Bleeding is a symptom of many types of trauma, injury, or disease. It may range from harmless minor bleeding to a life-threatening emergency (e.g. shock, internal bleeding, etc.). Bleeding may affect almost any body area: nosebleed, mouth bleeding, eye bleeding, ear bleeding, and so on. Menstrual bleeding is a normal type of bleeding, but may become excessive or abnormal. Internal bleeding may cause blood in vomit, blood in sputum, or rectal bleeding; in some cases internal bleeding may cause none of these symptoms and yet still be very serious. Recurrent bleeding in a person who has “unexplained bleeding” or who bleeds easily is described as having a “bleeding tendency” which may itself have various causes (e.g. bleeding disorders, infection, leukemia, etc.). Bruising is a symptom closely related to bleeding. The opposite of bleeding is clotting (see poor clotting or excessive clotting). All bleeding symptoms may be dangerous and need prompt medical attention from a qualified professional.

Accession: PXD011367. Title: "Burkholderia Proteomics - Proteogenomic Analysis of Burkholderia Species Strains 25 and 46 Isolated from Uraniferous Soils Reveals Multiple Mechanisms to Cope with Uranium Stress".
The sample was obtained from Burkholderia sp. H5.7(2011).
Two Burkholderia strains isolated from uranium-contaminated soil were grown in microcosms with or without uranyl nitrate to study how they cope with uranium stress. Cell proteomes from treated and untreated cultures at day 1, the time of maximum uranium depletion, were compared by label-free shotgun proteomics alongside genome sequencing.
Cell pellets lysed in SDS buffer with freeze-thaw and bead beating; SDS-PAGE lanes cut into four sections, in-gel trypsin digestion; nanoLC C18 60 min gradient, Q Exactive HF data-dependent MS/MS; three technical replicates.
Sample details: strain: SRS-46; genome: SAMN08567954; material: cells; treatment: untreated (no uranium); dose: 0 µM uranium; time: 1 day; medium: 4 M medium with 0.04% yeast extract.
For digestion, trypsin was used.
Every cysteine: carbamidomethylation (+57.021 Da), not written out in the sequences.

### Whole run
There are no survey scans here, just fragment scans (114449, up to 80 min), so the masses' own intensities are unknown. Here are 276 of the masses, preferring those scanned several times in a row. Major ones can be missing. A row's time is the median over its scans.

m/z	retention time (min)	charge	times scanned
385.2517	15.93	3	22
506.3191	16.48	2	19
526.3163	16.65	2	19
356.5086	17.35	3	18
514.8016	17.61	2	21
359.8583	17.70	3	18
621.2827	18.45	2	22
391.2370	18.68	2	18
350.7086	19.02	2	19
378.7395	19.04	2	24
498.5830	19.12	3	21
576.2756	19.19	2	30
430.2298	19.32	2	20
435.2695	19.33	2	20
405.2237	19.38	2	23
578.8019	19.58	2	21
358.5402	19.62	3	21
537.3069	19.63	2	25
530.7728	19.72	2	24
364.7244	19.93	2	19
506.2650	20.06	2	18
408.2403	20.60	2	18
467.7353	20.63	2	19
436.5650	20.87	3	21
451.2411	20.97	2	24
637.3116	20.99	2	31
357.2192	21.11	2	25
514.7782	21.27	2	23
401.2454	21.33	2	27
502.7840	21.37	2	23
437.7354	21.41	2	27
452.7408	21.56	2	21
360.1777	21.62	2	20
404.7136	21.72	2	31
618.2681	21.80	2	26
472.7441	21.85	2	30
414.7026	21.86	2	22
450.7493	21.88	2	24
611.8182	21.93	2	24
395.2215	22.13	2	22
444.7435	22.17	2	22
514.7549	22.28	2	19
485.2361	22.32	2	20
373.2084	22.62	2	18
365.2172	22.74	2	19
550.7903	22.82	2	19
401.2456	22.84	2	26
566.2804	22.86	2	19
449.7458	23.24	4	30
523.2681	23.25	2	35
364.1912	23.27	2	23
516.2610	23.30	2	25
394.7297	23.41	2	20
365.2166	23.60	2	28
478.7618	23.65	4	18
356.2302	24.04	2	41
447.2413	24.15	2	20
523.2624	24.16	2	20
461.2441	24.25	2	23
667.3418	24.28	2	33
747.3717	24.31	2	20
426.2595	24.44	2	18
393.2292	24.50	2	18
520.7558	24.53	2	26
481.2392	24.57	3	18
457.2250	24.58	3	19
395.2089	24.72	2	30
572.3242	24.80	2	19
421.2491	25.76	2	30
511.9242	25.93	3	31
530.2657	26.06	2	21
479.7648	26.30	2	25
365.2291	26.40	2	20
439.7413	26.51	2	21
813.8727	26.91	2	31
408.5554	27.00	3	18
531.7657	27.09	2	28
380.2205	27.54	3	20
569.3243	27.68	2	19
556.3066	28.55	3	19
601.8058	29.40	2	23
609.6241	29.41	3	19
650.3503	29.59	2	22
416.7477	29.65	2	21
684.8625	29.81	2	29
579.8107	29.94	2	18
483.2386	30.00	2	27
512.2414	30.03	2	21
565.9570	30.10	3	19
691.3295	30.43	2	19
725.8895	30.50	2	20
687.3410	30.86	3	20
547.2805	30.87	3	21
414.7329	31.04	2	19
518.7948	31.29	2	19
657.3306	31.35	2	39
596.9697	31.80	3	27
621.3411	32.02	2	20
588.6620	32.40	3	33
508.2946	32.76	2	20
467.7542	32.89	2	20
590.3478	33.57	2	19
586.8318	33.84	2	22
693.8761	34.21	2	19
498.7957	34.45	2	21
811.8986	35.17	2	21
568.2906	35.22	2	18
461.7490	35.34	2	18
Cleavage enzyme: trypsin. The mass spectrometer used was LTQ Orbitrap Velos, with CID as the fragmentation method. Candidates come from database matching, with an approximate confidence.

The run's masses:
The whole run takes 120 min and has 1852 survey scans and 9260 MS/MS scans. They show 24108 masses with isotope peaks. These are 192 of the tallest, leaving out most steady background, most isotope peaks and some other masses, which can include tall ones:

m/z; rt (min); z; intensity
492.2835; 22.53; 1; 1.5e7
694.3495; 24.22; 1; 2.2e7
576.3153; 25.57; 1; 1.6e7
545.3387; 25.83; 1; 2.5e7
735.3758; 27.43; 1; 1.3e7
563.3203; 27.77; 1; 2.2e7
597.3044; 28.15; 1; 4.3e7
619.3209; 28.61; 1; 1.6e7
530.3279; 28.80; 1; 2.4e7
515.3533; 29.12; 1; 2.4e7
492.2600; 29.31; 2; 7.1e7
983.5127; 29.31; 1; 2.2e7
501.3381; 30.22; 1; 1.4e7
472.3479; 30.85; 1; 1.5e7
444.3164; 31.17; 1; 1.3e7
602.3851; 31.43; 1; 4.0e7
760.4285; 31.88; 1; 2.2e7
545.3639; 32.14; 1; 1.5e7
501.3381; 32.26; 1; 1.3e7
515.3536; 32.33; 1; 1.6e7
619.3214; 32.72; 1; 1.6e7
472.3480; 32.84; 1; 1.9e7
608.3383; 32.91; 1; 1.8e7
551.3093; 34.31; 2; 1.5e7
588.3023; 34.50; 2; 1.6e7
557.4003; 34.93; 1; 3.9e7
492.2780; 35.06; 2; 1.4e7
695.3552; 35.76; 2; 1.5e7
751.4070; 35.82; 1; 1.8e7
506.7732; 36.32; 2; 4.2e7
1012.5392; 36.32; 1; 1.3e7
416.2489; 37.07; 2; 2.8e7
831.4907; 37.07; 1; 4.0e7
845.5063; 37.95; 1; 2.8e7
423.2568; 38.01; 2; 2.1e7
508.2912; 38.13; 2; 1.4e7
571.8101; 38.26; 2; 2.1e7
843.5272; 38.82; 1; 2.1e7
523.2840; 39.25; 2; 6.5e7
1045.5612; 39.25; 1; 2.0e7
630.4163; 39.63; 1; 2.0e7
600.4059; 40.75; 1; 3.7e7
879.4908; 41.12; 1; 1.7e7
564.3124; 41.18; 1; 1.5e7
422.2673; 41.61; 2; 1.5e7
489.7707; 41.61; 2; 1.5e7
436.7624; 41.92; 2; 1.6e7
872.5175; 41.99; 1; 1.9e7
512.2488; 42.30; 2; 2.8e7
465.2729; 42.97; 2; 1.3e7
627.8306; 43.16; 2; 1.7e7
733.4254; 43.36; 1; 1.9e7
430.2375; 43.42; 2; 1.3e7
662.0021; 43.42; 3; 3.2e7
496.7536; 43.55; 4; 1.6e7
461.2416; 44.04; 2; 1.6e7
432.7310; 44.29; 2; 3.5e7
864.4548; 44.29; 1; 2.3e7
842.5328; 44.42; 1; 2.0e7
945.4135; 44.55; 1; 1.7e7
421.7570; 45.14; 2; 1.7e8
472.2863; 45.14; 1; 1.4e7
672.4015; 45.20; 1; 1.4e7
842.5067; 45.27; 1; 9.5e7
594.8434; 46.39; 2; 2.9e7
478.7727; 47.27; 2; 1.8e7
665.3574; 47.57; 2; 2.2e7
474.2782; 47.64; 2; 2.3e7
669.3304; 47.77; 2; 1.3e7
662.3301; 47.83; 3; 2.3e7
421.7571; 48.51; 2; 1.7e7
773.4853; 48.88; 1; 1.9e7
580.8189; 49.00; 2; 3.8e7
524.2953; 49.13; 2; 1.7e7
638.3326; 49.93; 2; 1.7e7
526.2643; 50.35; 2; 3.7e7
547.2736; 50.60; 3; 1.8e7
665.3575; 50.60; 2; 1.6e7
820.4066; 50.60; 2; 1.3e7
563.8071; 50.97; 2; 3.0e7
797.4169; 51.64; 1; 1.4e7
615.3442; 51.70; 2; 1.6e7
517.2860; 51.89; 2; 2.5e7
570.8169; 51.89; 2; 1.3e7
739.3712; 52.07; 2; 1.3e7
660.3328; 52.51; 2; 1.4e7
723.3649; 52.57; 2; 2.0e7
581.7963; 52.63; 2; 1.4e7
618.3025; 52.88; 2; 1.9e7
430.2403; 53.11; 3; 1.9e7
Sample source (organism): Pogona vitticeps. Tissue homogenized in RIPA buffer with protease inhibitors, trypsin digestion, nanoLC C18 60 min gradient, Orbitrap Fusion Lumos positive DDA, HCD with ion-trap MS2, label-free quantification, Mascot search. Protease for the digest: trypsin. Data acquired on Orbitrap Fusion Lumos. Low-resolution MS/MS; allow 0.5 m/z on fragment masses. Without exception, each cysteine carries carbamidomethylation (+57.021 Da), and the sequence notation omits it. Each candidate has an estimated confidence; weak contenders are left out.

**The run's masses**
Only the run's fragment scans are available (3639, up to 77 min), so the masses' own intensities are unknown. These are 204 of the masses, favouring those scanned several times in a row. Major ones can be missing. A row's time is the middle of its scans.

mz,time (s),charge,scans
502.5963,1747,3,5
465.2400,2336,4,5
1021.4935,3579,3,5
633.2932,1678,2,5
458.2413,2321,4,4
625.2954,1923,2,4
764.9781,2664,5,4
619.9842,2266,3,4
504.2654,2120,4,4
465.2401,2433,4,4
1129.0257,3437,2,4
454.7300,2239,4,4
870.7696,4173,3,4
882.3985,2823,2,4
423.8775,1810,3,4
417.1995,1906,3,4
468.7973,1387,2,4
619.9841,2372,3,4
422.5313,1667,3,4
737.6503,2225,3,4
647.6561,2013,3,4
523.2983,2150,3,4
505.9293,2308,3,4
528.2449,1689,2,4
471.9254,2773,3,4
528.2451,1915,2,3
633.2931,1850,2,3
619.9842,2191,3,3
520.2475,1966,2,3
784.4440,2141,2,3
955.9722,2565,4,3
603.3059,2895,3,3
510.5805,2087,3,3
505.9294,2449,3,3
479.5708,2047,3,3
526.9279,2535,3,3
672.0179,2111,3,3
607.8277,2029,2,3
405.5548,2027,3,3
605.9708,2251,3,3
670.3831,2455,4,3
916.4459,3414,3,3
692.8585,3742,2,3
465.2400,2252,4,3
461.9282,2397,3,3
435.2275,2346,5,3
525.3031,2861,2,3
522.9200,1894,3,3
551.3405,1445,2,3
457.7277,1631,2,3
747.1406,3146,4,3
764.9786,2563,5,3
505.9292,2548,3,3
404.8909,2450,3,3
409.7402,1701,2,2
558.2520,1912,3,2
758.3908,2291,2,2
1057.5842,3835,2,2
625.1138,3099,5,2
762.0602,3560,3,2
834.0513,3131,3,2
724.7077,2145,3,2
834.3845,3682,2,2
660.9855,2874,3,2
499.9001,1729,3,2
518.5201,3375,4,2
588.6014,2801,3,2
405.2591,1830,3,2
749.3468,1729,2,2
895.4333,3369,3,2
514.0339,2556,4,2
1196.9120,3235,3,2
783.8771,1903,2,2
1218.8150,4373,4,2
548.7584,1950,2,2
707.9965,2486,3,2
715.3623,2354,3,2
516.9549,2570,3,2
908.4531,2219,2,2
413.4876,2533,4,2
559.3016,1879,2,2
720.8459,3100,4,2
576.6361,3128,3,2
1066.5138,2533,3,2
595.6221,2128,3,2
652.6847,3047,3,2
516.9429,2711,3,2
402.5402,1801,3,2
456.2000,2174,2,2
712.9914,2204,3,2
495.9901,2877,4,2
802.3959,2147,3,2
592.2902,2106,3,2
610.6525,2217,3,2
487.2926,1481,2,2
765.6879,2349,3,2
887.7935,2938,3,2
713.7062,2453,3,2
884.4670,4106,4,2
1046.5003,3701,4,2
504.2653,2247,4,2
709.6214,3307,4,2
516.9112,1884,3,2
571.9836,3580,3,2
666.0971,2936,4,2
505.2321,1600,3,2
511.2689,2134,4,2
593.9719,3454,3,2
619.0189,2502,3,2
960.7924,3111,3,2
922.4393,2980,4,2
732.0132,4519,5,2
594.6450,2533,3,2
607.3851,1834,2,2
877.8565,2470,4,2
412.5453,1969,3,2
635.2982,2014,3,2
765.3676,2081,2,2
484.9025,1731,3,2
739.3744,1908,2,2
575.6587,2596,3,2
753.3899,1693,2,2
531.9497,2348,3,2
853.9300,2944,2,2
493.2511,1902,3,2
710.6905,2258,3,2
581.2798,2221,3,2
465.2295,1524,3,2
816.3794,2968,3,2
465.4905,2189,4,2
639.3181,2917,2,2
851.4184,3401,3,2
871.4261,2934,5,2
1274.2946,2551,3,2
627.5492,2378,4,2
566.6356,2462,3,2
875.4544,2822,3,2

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- Injury: Injury, also called “trauma” in medical terms, refers to the physical injury to a body part or organ. There are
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- Shock: In medical terminology, shock refers to an extremely dangerous condition where there is not enough blood circulating. This type of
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- Bleeding Disorders: Bleeding disorders are those where there is abnormal or excessive bleeding. It also includes disorders with poor clotting and the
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- Leukemia: Leukemia is a cancer of the bone marrow tissues that produce white blood cells. Too many white blood cells are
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- Trauma: The term “trauma” in medicine refers to physical injury or accident. Some emergency hospitals are called “trauma centers” because they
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Note: This site is for informational purposes only and is not medical advice. See your doctor or other qualified medical professional for all your medical needs.